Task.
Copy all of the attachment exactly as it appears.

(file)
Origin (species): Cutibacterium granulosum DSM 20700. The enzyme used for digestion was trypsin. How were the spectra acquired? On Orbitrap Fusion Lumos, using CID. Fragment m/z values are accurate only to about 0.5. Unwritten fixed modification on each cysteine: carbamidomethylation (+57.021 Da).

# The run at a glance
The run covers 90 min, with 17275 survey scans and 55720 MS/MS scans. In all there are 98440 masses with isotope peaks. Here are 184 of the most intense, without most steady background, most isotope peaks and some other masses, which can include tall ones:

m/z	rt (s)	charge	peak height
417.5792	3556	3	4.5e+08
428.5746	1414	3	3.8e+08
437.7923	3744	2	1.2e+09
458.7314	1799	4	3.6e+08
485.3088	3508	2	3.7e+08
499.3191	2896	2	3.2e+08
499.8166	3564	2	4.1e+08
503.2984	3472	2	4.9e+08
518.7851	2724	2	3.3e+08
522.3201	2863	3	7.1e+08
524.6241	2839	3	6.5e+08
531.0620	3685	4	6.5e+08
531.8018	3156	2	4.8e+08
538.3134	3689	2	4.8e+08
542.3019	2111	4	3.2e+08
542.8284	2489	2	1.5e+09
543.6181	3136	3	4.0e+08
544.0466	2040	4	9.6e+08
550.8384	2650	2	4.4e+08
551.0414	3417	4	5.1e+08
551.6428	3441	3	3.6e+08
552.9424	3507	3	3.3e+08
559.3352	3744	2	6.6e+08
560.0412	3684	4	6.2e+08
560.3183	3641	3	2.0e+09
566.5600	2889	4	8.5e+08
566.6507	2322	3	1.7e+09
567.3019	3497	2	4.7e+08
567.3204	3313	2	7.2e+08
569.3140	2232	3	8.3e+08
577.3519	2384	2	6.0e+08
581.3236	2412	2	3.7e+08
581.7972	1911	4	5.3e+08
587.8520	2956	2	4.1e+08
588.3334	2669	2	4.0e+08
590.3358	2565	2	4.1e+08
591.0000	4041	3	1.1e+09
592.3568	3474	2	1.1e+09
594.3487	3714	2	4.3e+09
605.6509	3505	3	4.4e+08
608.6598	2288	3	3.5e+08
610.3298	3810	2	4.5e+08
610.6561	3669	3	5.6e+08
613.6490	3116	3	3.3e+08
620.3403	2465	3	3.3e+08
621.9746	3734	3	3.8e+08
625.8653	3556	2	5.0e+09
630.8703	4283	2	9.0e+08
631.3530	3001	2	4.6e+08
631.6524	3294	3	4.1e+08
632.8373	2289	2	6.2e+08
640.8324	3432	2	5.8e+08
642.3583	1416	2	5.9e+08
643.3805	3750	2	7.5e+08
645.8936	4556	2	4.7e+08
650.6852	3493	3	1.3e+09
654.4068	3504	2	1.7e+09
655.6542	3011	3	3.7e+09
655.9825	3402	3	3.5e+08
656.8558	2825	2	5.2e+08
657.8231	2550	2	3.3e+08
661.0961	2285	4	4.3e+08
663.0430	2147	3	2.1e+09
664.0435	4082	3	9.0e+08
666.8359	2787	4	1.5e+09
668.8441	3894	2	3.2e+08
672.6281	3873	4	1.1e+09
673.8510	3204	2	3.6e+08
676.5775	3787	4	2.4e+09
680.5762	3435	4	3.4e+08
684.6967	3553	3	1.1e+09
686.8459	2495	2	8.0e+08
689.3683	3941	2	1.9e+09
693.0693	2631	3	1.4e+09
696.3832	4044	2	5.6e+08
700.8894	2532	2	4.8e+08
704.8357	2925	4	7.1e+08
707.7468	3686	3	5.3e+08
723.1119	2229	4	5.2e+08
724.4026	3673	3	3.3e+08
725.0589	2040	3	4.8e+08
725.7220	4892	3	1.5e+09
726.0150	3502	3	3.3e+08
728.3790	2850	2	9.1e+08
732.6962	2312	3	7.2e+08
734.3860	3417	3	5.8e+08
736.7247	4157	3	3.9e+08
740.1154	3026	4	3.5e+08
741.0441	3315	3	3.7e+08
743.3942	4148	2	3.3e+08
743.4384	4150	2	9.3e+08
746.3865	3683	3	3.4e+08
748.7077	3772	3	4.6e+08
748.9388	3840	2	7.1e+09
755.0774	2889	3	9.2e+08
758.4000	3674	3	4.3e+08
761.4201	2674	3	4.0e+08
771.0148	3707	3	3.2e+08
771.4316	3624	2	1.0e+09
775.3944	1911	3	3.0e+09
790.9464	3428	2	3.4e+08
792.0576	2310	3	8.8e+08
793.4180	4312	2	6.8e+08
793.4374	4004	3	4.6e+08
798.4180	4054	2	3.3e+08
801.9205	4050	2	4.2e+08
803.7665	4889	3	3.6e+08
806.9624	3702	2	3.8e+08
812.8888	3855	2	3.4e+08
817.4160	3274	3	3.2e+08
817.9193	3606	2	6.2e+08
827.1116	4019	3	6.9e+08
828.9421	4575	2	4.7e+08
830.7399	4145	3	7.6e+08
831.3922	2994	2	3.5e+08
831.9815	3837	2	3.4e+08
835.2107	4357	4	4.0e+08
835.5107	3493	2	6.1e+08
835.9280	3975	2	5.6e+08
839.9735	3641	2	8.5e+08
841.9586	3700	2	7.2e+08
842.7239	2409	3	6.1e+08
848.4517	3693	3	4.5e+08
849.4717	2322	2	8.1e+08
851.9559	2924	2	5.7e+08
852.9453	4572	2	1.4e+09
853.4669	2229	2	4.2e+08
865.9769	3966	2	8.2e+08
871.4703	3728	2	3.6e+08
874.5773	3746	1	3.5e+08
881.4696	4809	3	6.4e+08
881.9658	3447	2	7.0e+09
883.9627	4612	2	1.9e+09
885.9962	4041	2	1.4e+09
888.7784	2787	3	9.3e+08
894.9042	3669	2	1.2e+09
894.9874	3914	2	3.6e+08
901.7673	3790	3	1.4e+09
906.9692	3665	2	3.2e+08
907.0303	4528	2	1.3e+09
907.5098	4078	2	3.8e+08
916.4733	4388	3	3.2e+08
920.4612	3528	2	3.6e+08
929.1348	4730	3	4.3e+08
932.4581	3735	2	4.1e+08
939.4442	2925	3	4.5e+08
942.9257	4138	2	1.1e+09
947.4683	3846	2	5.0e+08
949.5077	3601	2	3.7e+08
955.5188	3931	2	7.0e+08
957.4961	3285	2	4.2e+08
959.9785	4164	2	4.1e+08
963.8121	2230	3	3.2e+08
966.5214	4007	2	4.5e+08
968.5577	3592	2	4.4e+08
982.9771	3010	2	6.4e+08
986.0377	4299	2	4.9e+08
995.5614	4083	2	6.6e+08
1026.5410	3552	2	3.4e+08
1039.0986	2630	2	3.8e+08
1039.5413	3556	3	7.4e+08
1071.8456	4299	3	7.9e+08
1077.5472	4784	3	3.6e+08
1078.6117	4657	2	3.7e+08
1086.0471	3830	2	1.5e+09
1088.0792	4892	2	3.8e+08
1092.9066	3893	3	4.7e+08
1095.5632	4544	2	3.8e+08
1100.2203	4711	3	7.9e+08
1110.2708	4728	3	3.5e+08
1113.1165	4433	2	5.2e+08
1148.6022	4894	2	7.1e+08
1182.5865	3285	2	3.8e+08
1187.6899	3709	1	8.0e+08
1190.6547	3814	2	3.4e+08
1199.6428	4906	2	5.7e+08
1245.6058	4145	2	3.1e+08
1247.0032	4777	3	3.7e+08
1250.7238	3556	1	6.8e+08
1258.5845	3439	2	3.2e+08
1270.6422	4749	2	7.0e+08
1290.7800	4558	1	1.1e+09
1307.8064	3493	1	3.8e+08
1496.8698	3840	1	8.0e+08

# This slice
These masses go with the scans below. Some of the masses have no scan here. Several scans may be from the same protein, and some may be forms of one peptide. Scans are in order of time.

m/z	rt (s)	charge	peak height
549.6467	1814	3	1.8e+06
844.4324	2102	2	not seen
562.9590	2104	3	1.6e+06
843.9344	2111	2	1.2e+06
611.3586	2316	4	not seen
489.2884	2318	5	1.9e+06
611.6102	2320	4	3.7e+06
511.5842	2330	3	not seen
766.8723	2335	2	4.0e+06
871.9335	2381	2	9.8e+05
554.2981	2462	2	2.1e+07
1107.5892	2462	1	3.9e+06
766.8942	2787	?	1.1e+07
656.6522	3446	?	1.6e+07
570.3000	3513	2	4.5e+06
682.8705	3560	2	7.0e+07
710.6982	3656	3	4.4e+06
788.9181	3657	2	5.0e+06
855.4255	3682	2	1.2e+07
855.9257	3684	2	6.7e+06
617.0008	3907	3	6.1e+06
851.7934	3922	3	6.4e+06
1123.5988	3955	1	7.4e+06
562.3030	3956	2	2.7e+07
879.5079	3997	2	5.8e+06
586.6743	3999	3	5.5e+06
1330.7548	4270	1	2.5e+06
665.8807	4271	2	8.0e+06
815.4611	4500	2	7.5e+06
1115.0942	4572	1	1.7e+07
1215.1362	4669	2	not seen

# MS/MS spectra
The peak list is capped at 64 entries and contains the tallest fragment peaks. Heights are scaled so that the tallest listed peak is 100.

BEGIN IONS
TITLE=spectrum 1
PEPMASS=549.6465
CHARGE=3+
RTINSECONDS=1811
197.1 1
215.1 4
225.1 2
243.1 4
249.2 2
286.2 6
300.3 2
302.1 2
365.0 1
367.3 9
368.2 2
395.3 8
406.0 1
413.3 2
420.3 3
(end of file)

Origin (species): Cutibacterium granulosum DSM 20700. The enzyme used for digestion was trypsin. How were the spectra acquired? On Orbitrap Fusion Lumos, using CID. Fragment m/z values are accurate only to about 0.5. Unwritten fixed modification on each cysteine: carbamidomethylation (+57.021 Da).

# The run at a glance
The run covers 90 min, with 17275 survey scans and 55720 MS/MS scans. In all there are 98440 masses with isotope peaks. Here are 184 of the most intense, without most steady background, most isotope peaks and some other masses, which can include tall ones:

m/z	rt (s)	charge	peak height
417.5792	3556	3	4.5e+08
428.5746	1414	3	3.8e+08
437.7923	3744	2	1.2e+09
458.7314	1799	4	3.6e+08
485.3088	3508	2	3.7e+08
499.3191	2896	2	3.2e+08
499.8166	3564	2	4.1e+08
503.2984	3472	2	4.9e+08
518.7851	2724	2	3.3e+08
522.3201	2863	3	7.1e+08
524.6241	2839	3	6.5e+08
531.0620	3685	4	6.5e+08
531.8018	3156	2	4.8e+08
538.3134	3689	2	4.8e+08
542.3019	2111	4	3.2e+08
542.8284	2489	2	1.5e+09
543.6181	3136	3	4.0e+08
544.0466	2040	4	9.6e+08
550.8384	2650	2	4.4e+08
551.0414	3417	4	5.1e+08
551.6428	3441	3	3.6e+08
552.9424	3507	3	3.3e+08
559.3352	3744	2	6.6e+08
560.0412	3684	4	6.2e+08
560.3183	3641	3	2.0e+09
566.5600	2889	4	8.5e+08
566.6507	2322	3	1.7e+09
567.3019	3497	2	4.7e+08
567.3204	3313	2	7.2e+08
569.3140	2232	3	8.3e+08
577.3519	2384	2	6.0e+08
581.3236	2412	2	3.7e+08
581.7972	1911	4	5.3e+08
587.8520	2956	2	4.1e+08
588.3334	2669	2	4.0e+08
590.3358	2565	2	4.1e+08
591.0000	4041	3	1.1e+09
592.3568	3474	2	1.1e+09
594.3487	3714	2	4.3e+09
605.6509	3505	3	4.4e+08
608.6598	2288	3	3.5e+08
610.3298	3810	2	4.5e+08
610.6561	3669	3	5.6e+08
613.6490	3116	3	3.3e+08
620.3403	2465	3	3.3e+08
621.9746	3734	3	3.8e+08
625.8653	3556	2	5.0e+09
630.8703	4283	2	9.0e+08
631.3530	3001	2	4.6e+08
631.6524	3294	3	4.1e+08
632.8373	2289	2	6.2e+08
640.8324	3432	2	5.8e+08
642.3583	1416	2	5.9e+08
643.3805	3750	2	7.5e+08
645.8936	4556	2	4.7e+08
650.6852	3493	3	1.3e+09
654.4068	3504	2	1.7e+09
655.6542	3011	3	3.7e+09
655.9825	3402	3	3.5e+08
656.8558	2825	2	5.2e+08
657.8231	2550	2	3.3e+08
661.0961	2285	4	4.3e+08
663.0430	2147	3	2.1e+09
664.0435	4082	3	9.0e+08
666.8359	2787	4	1.5e+09
668.8441	3894	2	3.2e+08
672.6281	3873	4	1.1e+09
673.8510	3204	2	3.6e+08
676.5775	3787	4	2.4e+09
680.5762	3435	4	3.4e+08
684.6967	3553	3	1.1e+09
686.8459	2495	2	8.0e+08
689.3683	3941	2	1.9e+09
693.0693	2631	3	1.4e+09
696.3832	4044	2	5.6e+08
700.8894	2532	2	4.8e+08
704.8357	2925	4	7.1e+08
707.7468	3686	3	5.3e+08
723.1119	2229	4	5.2e+08
724.4026	3673	3	3.3e+08
725.0589	2040	3	4.8e+08
725.7220	4892	3	1.5e+09
726.0150	3502	3	3.3e+08
728.3790	2850	2	9.1e+08
732.6962	2312	3	7.2e+08
734.3860	3417	3	5.8e+08
736.7247	4157	3	3.9e+08
740.1154	3026	4	3.5e+08
741.0441	3315	3	3.7e+08
743.3942	4148	2	3.3e+08
743.4384	4150	2	9.3e+08
746.3865	3683	3	3.4e+08
748.7077	3772	3	4.6e+08
748.9388	3840	2	7.1e+09
755.0774	2889	3	9.2e+08
758.4000	3674	3	4.3e+08
761.4201	2674	3	4.0e+08
771.0148	3707	3	3.2e+08
771.4316	3624	2	1.0e+09
775.3944	1911	3	3.0e+09
790.9464	3428	2	3.4e+08
792.0576	2310	3	8.8e+08
793.4180	4312	2	6.8e+08
793.4374	4004	3	4.6e+08
798.4180	4054	2	3.3e+08
801.9205	4050	2	4.2e+08
803.7665	4889	3	3.6e+08
806.9624	3702	2	3.8e+08
812.8888	3855	2	3.4e+08
817.4160	3274	3	3.2e+08
817.9193	3606	2	6.2e+08
827.1116	4019	3	6.9e+08
828.9421	4575	2	4.7e+08
830.7399	4145	3	7.6e+08
831.3922	2994	2	3.5e+08
831.9815	3837	2	3.4e+08
835.2107	4357	4	4.0e+08
835.5107	3493	2	6.1e+08
835.9280	3975	2	5.6e+08
839.9735	3641	2	8.5e+08
841.9586	3700	2	7.2e+08
842.7239	2409	3	6.1e+08
848.4517	3693	3	4.5e+08
849.4717	2322	2	8.1e+08
851.9559	2924	2	5.7e+08
852.9453	4572	2	1.4e+09
853.4669	2229	2	4.2e+08
865.9769	3966	2	8.2e+08
871.4703	3728	2	3.6e+08
874.5773	3746	1	3.5e+08
881.4696	4809	3	6.4e+08
881.9658	3447	2	7.0e+09
883.9627	4612	2	1.9e+09
885.9962	4041	2	1.4e+09
888.7784	2787	3	9.3e+08
894.9042	3669	2	1.2e+09
894.9874	3914	2	3.6e+08
901.7673	3790	3	1.4e+09
906.9692	3665	2	3.2e+08
907.0303	4528	2	1.3e+09
907.5098	4078	2	3.8e+08
916.4733	4388	3	3.2e+08
920.4612	3528	2	3.6e+08
929.1348	4730	3	4.3e+08
932.4581	3735	2	4.1e+08
939.4442	2925	3	4.5e+08
942.9257	4138	2	1.1e+09
947.4683	3846	2	5.0e+08
949.5077	3601	2	3.7e+08
955.5188	3931	2	7.0e+08
957.4961	3285	2	4.2e+08
959.9785	4164	2	4.1e+08
963.8121	2230	3	3.2e+08
966.5214	4007	2	4.5e+08
968.5577	3592	2	4.4e+08
982.9771	3010	2	6.4e+08
986.0377	4299	2	4.9e+08
995.5614	4083	2	6.6e+08
1026.5410	3552	2	3.4e+08
1039.0986	2630	2	3.8e+08
1039.5413	3556	3	7.4e+08
1071.8456	4299	3	7.9e+08
1077.5472	4784	3	3.6e+08
1078.6117	4657	2	3.7e+08
1086.0471	3830	2	1.5e+09
1088.0792	4892	2	3.8e+08
1092.9066	3893	3	4.7e+08
1095.5632	4544	2	3.8e+08
1100.2203	4711	3	7.9e+08
1110.2708	4728	3	3.5e+08
1113.1165	4433	2	5.2e+08
1148.6022	4894	2	7.1e+08
1182.5865	3285	2	3.8e+08
1187.6899	3709	1	8.0e+08
1190.6547	3814	2	3.4e+08
1199.6428	4906	2	5.7e+08
1245.6058	4145	2	3.1e+08
1247.0032	4777	3	3.7e+08
1250.7238	3556	1	6.8e+08
1258.5845	3439	2	3.2e+08
1270.6422	4749	2	7.0e+08
1290.7800	4558	1	1.1e+09
1307.8064	3493	1	3.8e+08
1496.8698	3840	1	8.0e+08

# This slice
These masses go with the scans below. Some of the masses have no scan here. Several scans may be from the same protein, and some may be forms of one peptide. Scans are in order of time.

m/z	rt (s)	charge	peak height
549.6467	1814	3	1.8e+06
844.4324	2102	2	not seen
562.9590	2104	3	1.6e+06
843.9344	2111	2	1.2e+06
611.3586	2316	4	not seen
489.2884	2318	5	1.9e+06
611.6102	2320	4	3.7e+06
511.5842	2330	3	not seen
766.8723	2335	2	4.0e+06
871.9335	2381	2	9.8e+05
554.2981	2462	2	2.1e+07
1107.5892	2462	1	3.9e+06
766.8942	2787	?	1.1e+07
656.6522	3446	?	1.6e+07
570.3000	3513	2	4.5e+06
682.8705	3560	2	7.0e+07
710.6982	3656	3	4.4e+06
788.9181	3657	2	5.0e+06
855.4255	3682	2	1.2e+07
855.9257	3684	2	6.7e+06
617.0008	3907	3	6.1e+06
851.7934	3922	3	6.4e+06
1123.5988	3955	1	7.4e+06
562.3030	3956	2	2.7e+07
879.5079	3997	2	5.8e+06
586.6743	3999	3	5.5e+06
1330.7548	4270	1	2.5e+06
665.8807	4271	2	8.0e+06
815.4611	4500	2	7.5e+06
1115.0942	4572	1	1.7e+07
1215.1362	4669	2	not seen

# MS/MS spectra
The peak list is capped at 64 entries and contains the tallest fragment peaks. Heights are scaled so that the tallest listed peak is 100.

BEGIN IONS
TITLE=spectrum 1
PEPMASS=549.6465
CHARGE=3+
RTINSECONDS=1811
197.1 1
215.1 4
225.1 2
243.1 4
249.2 2
286.2 6
300.3 2
302.1 2
365.0 1
367.3 9
368.2 2
395.3 8
406.0 1
413.3 2
420.3 3